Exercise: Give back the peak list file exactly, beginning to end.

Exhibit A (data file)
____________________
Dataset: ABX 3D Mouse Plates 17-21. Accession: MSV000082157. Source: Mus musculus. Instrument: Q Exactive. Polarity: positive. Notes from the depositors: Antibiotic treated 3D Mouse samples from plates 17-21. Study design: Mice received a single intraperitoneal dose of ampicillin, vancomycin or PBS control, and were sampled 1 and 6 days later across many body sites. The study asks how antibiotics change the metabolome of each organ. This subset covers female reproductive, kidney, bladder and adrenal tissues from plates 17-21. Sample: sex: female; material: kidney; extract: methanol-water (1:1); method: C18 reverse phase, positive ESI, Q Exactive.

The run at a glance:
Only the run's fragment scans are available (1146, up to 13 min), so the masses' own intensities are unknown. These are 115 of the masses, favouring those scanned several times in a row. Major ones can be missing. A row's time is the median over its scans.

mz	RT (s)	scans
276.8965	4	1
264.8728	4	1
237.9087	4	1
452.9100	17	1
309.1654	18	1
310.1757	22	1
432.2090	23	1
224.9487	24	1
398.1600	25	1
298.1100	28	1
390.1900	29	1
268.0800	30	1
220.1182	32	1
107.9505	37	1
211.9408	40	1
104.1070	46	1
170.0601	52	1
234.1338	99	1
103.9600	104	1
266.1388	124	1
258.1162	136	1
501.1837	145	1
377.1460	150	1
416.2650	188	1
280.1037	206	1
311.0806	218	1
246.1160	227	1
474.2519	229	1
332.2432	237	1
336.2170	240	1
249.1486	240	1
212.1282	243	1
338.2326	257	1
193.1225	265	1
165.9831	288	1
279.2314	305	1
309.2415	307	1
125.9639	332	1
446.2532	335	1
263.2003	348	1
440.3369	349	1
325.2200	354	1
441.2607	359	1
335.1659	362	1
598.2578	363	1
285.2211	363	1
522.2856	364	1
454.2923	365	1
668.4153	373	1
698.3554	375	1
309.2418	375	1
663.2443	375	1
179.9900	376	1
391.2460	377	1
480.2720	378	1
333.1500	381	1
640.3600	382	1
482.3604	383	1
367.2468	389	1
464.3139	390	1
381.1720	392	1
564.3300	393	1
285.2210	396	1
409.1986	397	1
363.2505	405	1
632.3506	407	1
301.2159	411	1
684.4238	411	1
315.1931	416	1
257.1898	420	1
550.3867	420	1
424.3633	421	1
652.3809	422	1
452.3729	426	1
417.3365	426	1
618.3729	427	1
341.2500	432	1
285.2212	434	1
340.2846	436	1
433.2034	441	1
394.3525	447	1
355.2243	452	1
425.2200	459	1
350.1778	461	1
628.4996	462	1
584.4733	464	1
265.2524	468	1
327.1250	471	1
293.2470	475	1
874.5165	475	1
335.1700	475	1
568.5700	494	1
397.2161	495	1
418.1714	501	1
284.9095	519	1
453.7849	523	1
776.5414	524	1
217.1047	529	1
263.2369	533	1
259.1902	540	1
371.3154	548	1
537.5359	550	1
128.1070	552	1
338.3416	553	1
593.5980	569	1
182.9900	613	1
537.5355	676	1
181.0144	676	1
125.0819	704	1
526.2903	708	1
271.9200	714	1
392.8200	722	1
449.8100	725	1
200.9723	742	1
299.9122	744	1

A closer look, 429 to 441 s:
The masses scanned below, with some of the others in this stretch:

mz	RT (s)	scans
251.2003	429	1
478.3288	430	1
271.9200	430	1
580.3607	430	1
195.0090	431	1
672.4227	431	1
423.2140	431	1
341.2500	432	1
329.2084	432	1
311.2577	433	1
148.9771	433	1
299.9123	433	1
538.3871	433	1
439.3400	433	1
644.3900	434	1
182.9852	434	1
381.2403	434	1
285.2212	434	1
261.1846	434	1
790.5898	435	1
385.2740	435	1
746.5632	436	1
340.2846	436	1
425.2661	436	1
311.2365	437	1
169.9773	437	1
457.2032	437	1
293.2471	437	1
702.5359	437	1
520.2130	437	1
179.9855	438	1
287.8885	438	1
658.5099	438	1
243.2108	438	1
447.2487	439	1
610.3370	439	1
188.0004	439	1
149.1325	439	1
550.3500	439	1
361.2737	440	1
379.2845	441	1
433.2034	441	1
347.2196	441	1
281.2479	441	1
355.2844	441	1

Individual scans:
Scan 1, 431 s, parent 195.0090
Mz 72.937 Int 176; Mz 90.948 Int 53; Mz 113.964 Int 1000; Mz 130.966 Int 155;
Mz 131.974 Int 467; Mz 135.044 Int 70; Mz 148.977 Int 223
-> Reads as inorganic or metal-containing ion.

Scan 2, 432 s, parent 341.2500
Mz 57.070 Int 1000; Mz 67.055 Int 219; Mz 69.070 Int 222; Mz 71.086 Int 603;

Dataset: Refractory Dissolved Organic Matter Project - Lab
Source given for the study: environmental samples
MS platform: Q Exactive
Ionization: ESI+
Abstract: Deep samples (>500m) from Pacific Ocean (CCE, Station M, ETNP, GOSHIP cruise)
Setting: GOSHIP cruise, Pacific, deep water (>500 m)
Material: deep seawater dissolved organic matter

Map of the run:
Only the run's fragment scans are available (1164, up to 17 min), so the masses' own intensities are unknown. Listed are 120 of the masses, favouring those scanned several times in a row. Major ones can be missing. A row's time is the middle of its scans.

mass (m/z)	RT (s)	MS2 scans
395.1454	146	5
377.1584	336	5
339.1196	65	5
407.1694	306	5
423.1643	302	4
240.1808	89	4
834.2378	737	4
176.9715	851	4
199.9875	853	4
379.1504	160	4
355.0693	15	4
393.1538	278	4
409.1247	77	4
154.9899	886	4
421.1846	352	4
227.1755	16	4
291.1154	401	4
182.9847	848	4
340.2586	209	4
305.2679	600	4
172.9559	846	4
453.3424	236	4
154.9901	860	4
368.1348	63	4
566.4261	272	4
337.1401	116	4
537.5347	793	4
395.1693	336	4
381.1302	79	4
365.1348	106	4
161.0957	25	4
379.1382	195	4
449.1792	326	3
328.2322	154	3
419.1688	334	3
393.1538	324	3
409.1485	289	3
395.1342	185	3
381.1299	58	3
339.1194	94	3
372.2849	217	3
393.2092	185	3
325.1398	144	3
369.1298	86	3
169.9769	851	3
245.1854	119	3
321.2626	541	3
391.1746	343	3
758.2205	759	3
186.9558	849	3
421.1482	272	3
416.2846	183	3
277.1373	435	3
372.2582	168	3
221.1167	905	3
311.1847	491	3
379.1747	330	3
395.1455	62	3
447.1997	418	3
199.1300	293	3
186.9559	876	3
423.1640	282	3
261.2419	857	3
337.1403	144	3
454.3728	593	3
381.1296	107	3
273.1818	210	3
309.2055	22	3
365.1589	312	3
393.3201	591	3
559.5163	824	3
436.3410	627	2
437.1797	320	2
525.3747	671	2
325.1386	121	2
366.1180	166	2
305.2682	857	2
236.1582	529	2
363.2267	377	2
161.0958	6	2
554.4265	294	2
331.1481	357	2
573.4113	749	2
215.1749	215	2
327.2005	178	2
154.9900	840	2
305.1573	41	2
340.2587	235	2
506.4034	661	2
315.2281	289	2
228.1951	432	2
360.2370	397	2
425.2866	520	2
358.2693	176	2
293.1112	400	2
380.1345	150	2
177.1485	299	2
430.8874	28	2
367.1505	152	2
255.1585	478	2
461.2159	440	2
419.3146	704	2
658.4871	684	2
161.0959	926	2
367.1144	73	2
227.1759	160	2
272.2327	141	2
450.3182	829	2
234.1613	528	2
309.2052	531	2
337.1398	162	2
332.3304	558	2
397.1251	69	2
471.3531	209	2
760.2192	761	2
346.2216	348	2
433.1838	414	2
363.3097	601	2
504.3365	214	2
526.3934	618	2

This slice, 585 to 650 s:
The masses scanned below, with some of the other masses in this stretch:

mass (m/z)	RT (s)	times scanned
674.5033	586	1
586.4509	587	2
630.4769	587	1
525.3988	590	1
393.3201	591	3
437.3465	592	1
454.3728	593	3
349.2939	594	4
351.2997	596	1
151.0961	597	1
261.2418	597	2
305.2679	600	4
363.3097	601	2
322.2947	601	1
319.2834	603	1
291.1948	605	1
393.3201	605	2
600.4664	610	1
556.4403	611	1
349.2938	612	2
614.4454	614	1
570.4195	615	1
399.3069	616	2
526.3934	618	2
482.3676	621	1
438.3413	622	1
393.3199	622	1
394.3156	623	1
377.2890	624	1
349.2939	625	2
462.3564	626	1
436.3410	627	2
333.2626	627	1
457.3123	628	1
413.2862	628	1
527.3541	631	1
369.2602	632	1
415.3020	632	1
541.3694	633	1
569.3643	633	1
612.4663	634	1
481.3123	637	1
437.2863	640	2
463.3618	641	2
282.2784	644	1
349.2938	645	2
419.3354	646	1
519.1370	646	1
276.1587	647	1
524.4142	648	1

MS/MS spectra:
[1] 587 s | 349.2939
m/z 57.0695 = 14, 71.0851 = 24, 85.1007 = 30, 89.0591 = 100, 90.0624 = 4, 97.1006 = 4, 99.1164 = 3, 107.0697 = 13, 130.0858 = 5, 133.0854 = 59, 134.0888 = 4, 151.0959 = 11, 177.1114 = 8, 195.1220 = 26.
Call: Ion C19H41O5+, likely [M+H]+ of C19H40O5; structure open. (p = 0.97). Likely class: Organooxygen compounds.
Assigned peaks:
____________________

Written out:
Dataset: ABX 3D Mouse Plates 17-21. Accession: MSV000082157. Source: Mus musculus. Instrument: Q Exactive. Polarity: positive. Notes from the depositors: Antibiotic treated 3D Mouse samples from plates 17-21. Study design: Mice received a single intraperitoneal dose of ampicillin, vancomycin or PBS control, and were sampled 1 and 6 days later across many body sites. The study asks how antibiotics change the metabolome of each organ. This subset covers female reproductive, kidney, bladder and adrenal tissues from plates 17-21. Sample: sex: female; material: kidney; extract: methanol-water (1:1); method: C18 reverse phase, positive ESI, Q Exactive.

The run at a glance:
Only the run's fragment scans are available (1146, up to 13 min), so the masses' own intensities are unknown. These are 115 of the masses, favouring those scanned several times in a row. Major ones can be missing. A row's time is the median over its scans.

mz	RT (s)	scans
276.8965	4	1
264.8728	4	1
237.9087	4	1
452.9100	17	1
309.1654	18	1
310.1757	22	1
432.2090	23	1
224.9487	24	1
398.1600	25	1
298.1100	28	1
390.1900	29	1
268.0800	30	1
220.1182	32	1
107.9505	37	1
211.9408	40	1
104.1070	46	1
170.0601	52	1
234.1338	99	1
103.9600	104	1
266.1388	124	1
258.1162	136	1
501.1837	145	1
377.1460	150	1
416.2650	188	1
280.1037	206	1
311.0806	218	1
246.1160	227	1
474.2519	229	1
332.2432	237	1
336.2170	240	1
249.1486	240	1
212.1282	243	1
338.2326	257	1
193.1225	265	1
165.9831	288	1
279.2314	305	1
309.2415	307	1
125.9639	332	1
446.2532	335	1
263.2003	348	1
440.3369	349	1
325.2200	354	1
441.2607	359	1
335.1659	362	1
598.2578	363	1
285.2211	363	1
522.2856	364	1
454.2923	365	1
668.4153	373	1
698.3554	375	1
309.2418	375	1
663.2443	375	1
179.9900	376	1
391.2460	377	1
480.2720	378	1
333.1500	381	1
640.3600	382	1
482.3604	383	1
367.2468	389	1
464.3139	390	1
381.1720	392	1
564.3300	393	1
285.2210	396	1
409.1986	397	1
363.2505	405	1
632.3506	407	1
301.2159	411	1
684.4238	411	1
315.1931	416	1
257.1898	420	1
550.3867	420	1
424.3633	421	1
652.3809	422	1
452.3729	426	1
417.3365	426	1
618.3729	427	1
341.2500	432	1
285.2212	434	1
340.2846	436	1
433.2034	441	1
394.3525	447	1
355.2243	452	1
425.2200	459	1
350.1778	461	1
628.4996	462	1
584.4733	464	1
265.2524	468	1
327.1250	471	1
293.2470	475	1
874.5165	475	1
335.1700	475	1
568.5700	494	1
397.2161	495	1
418.1714	501	1
284.9095	519	1
453.7849	523	1
776.5414	524	1
217.1047	529	1
263.2369	533	1
259.1902	540	1
371.3154	548	1
537.5359	550	1
128.1070	552	1
338.3416	553	1
593.5980	569	1
182.9900	613	1
537.5355	676	1
181.0144	676	1
125.0819	704	1
526.2903	708	1
271.9200	714	1
392.8200	722	1
449.8100	725	1
200.9723	742	1
299.9122	744	1

A closer look, 429 to 441 s:
The masses scanned below, with some of the others in this stretch:

mz	RT (s)	scans
251.2003	429	1
478.3288	430	1
271.9200	430	1
580.3607	430	1
195.0090	431	1
672.4227	431	1
423.2140	431	1
341.2500	432	1
329.2084	432	1
311.2577	433	1
148.9771	433	1
299.9123	433	1
538.3871	433	1
439.3400	433	1
644.3900	434	1
182.9852	434	1
381.2403	434	1
285.2212	434	1
261.1846	434	1
790.5898	435	1
385.2740	435	1
746.5632	436	1
340.2846	436	1
425.2661	436	1
311.2365	437	1
169.9773	437	1
457.2032	437	1
293.2471	437	1
702.5359	437	1
520.2130	437	1
179.9855	438	1
287.8885	438	1
658.5099	438	1
243.2108	438	1
447.2487	439	1
610.3370	439	1
188.0004	439	1
149.1325	439	1
550.3500	439	1
361.2737	440	1
379.2845	441	1
433.2034	441	1
347.2196	441	1
281.2479	441	1
355.2844	441	1

Individual scans:
Scan 1, 431 s, parent 195.0090
Mz 72.937 Int 176; Mz 90.948 Int 53; Mz 113.964 Int 1000; Mz 130.966 Int 155;
Mz 131.974 Int 467; Mz 135.044 Int 70; Mz 148.977 Int 223
-> Reads as inorganic or metal-containing ion.

Scan 2, 432 s, parent 341.2500
Mz 57.070 Int 1000; Mz 67.055 Int 219; Mz 69.070 Int 222; Mz 71.086 Int 603;

Dataset: Refractory Dissolved Organic Matter Project - Lab
Source given for the study: environmental samples
MS platform: Q Exactive
Ionization: ESI+
Abstract: Deep samples (>500m) from Pacific Ocean (CCE, Station M, ETNP, GOSHIP cruise)
Setting: GOSHIP cruise, Pacific, deep water (>500 m)
Material: deep seawater dissolved organic matter

Map of the run:
Only the run's fragment scans are available (1164, up to 17 min), so the masses' own intensities are unknown. Listed are 120 of the masses, favouring those scanned several times in a row. Major ones can be missing. A row's time is the middle of its scans.

mass (m/z)	RT (s)	MS2 scans
395.1454	146	5
377.1584	336	5
339.1196	65	5
407.1694	306	5
423.1643	302	4
240.1808	89	4
834.2378	737	4
176.9715	851	4
199.9875	853	4
379.1504	160	4
355.0693	15	4
393.1538	278	4
409.1247	77	4
154.9899	886	4
421.1846	352	4
227.1755	16	4
291.1154	401	4
182.9847	848	4
340.2586	209	4
305.2679	600	4
172.9559	846	4
453.3424	236	4
154.9901	860	4
368.1348	63	4
566.4261	272	4
337.1401	116	4
537.5347	793	4
395.1693	336	4
381.1302	79	4
365.1348	106	4
161.0957	25	4
379.1382	195	4
449.1792	326	3
328.2322	154	3
419.1688	334	3
393.1538	324	3
409.1485	289	3
395.1342	185	3
381.1299	58	3
339.1194	94	3
372.2849	217	3
393.2092	185	3
325.1398	144	3
369.1298	86	3
169.9769	851	3
245.1854	119	3
321.2626	541	3
391.1746	343	3
758.2205	759	3
186.9558	849	3
421.1482	272	3
416.2846	183	3
277.1373	435	3
372.2582	168	3
221.1167	905	3
311.1847	491	3
379.1747	330	3
395.1455	62	3
447.1997	418	3
199.1300	293	3
186.9559	876	3
423.1640	282	3
261.2419	857	3
337.1403	144	3
454.3728	593	3
381.1296	107	3
273.1818	210	3
309.2055	22	3
365.1589	312	3
393.3201	591	3
559.5163	824	3
436.3410	627	2
437.1797	320	2
525.3747	671	2
325.1386	121	2
366.1180	166	2
305.2682	857	2
236.1582	529	2
363.2267	377	2
161.0958	6	2
554.4265	294	2
331.1481	357	2
573.4113	749	2
215.1749	215	2
327.2005	178	2
154.9900	840	2
305.1573	41	2
340.2587	235	2
506.4034	661	2
315.2281	289	2
228.1951	432	2
360.2370	397	2
425.2866	520	2
358.2693	176	2
293.1112	400	2
380.1345	150	2
177.1485	299	2
430.8874	28	2
367.1505	152	2
255.1585	478	2
461.2159	440	2
419.3146	704	2
658.4871	684	2
161.0959	926	2
367.1144	73	2
227.1759	160	2
272.2327	141	2
450.3182	829	2
234.1613	528	2
309.2052	531	2
337.1398	162	2
332.3304	558	2
397.1251	69	2
471.3531	209	2
760.2192	761	2
346.2216	348	2
433.1838	414	2
363.3097	601	2
504.3365	214	2
526.3934	618	2

This slice, 585 to 650 s:
The masses scanned below, with some of the other masses in this stretch:

mass (m/z)	RT (s)	times scanned
674.5033	586	1
586.4509	587	2
630.4769	587	1
525.3988	590	1
393.3201	591	3
437.3465	592	1
454.3728	593	3
349.2939	594	4
351.2997	596	1
151.0961	597	1
261.2418	597	2
305.2679	600	4
363.3097	601	2
322.2947	601	1
319.2834	603	1
291.1948	605	1
393.3201	605	2
600.4664	610	1
556.4403	611	1
349.2938	612	2
614.4454	614	1
570.4195	615	1
399.3069	616	2
526.3934	618	2
482.3676	621	1
438.3413	622	1
393.3199	622	1
394.3156	623	1
377.2890	624	1
349.2939	625	2
462.3564	626	1
436.3410	627	2
333.2626	627	1
457.3123	628	1
413.2862	628	1
527.3541	631	1
369.2602	632	1
415.3020	632	1
541.3694	633	1
569.3643	633	1
612.4663	634	1
481.3123	637	1
437.2863	640	2
463.3618	641	2
282.2784	644	1
349.2938	645	2
419.3354	646	1
519.1370	646	1
276.1587	647	1
524.4142	648	1

MS/MS spectra:
[1] 587 s | 349.2939
m/z 57.0695 = 14, 71.0851 = 24, 85.1007 = 30, 89.0591 = 100, 90.0624 = 4, 97.1006 = 4, 99.1164 = 3, 107.0697 = 13, 130.0858 = 5, 133.0854 = 59, 134.0888 = 4, 151.0959 = 11, 177.1114 = 8, 195.1220 = 26.
Call: Ion C19H41O5+, likely [M+H]+ of C19H40O5; structure open. (p = 0.97). Likely class: Organooxygen compounds.
Assigned peaks: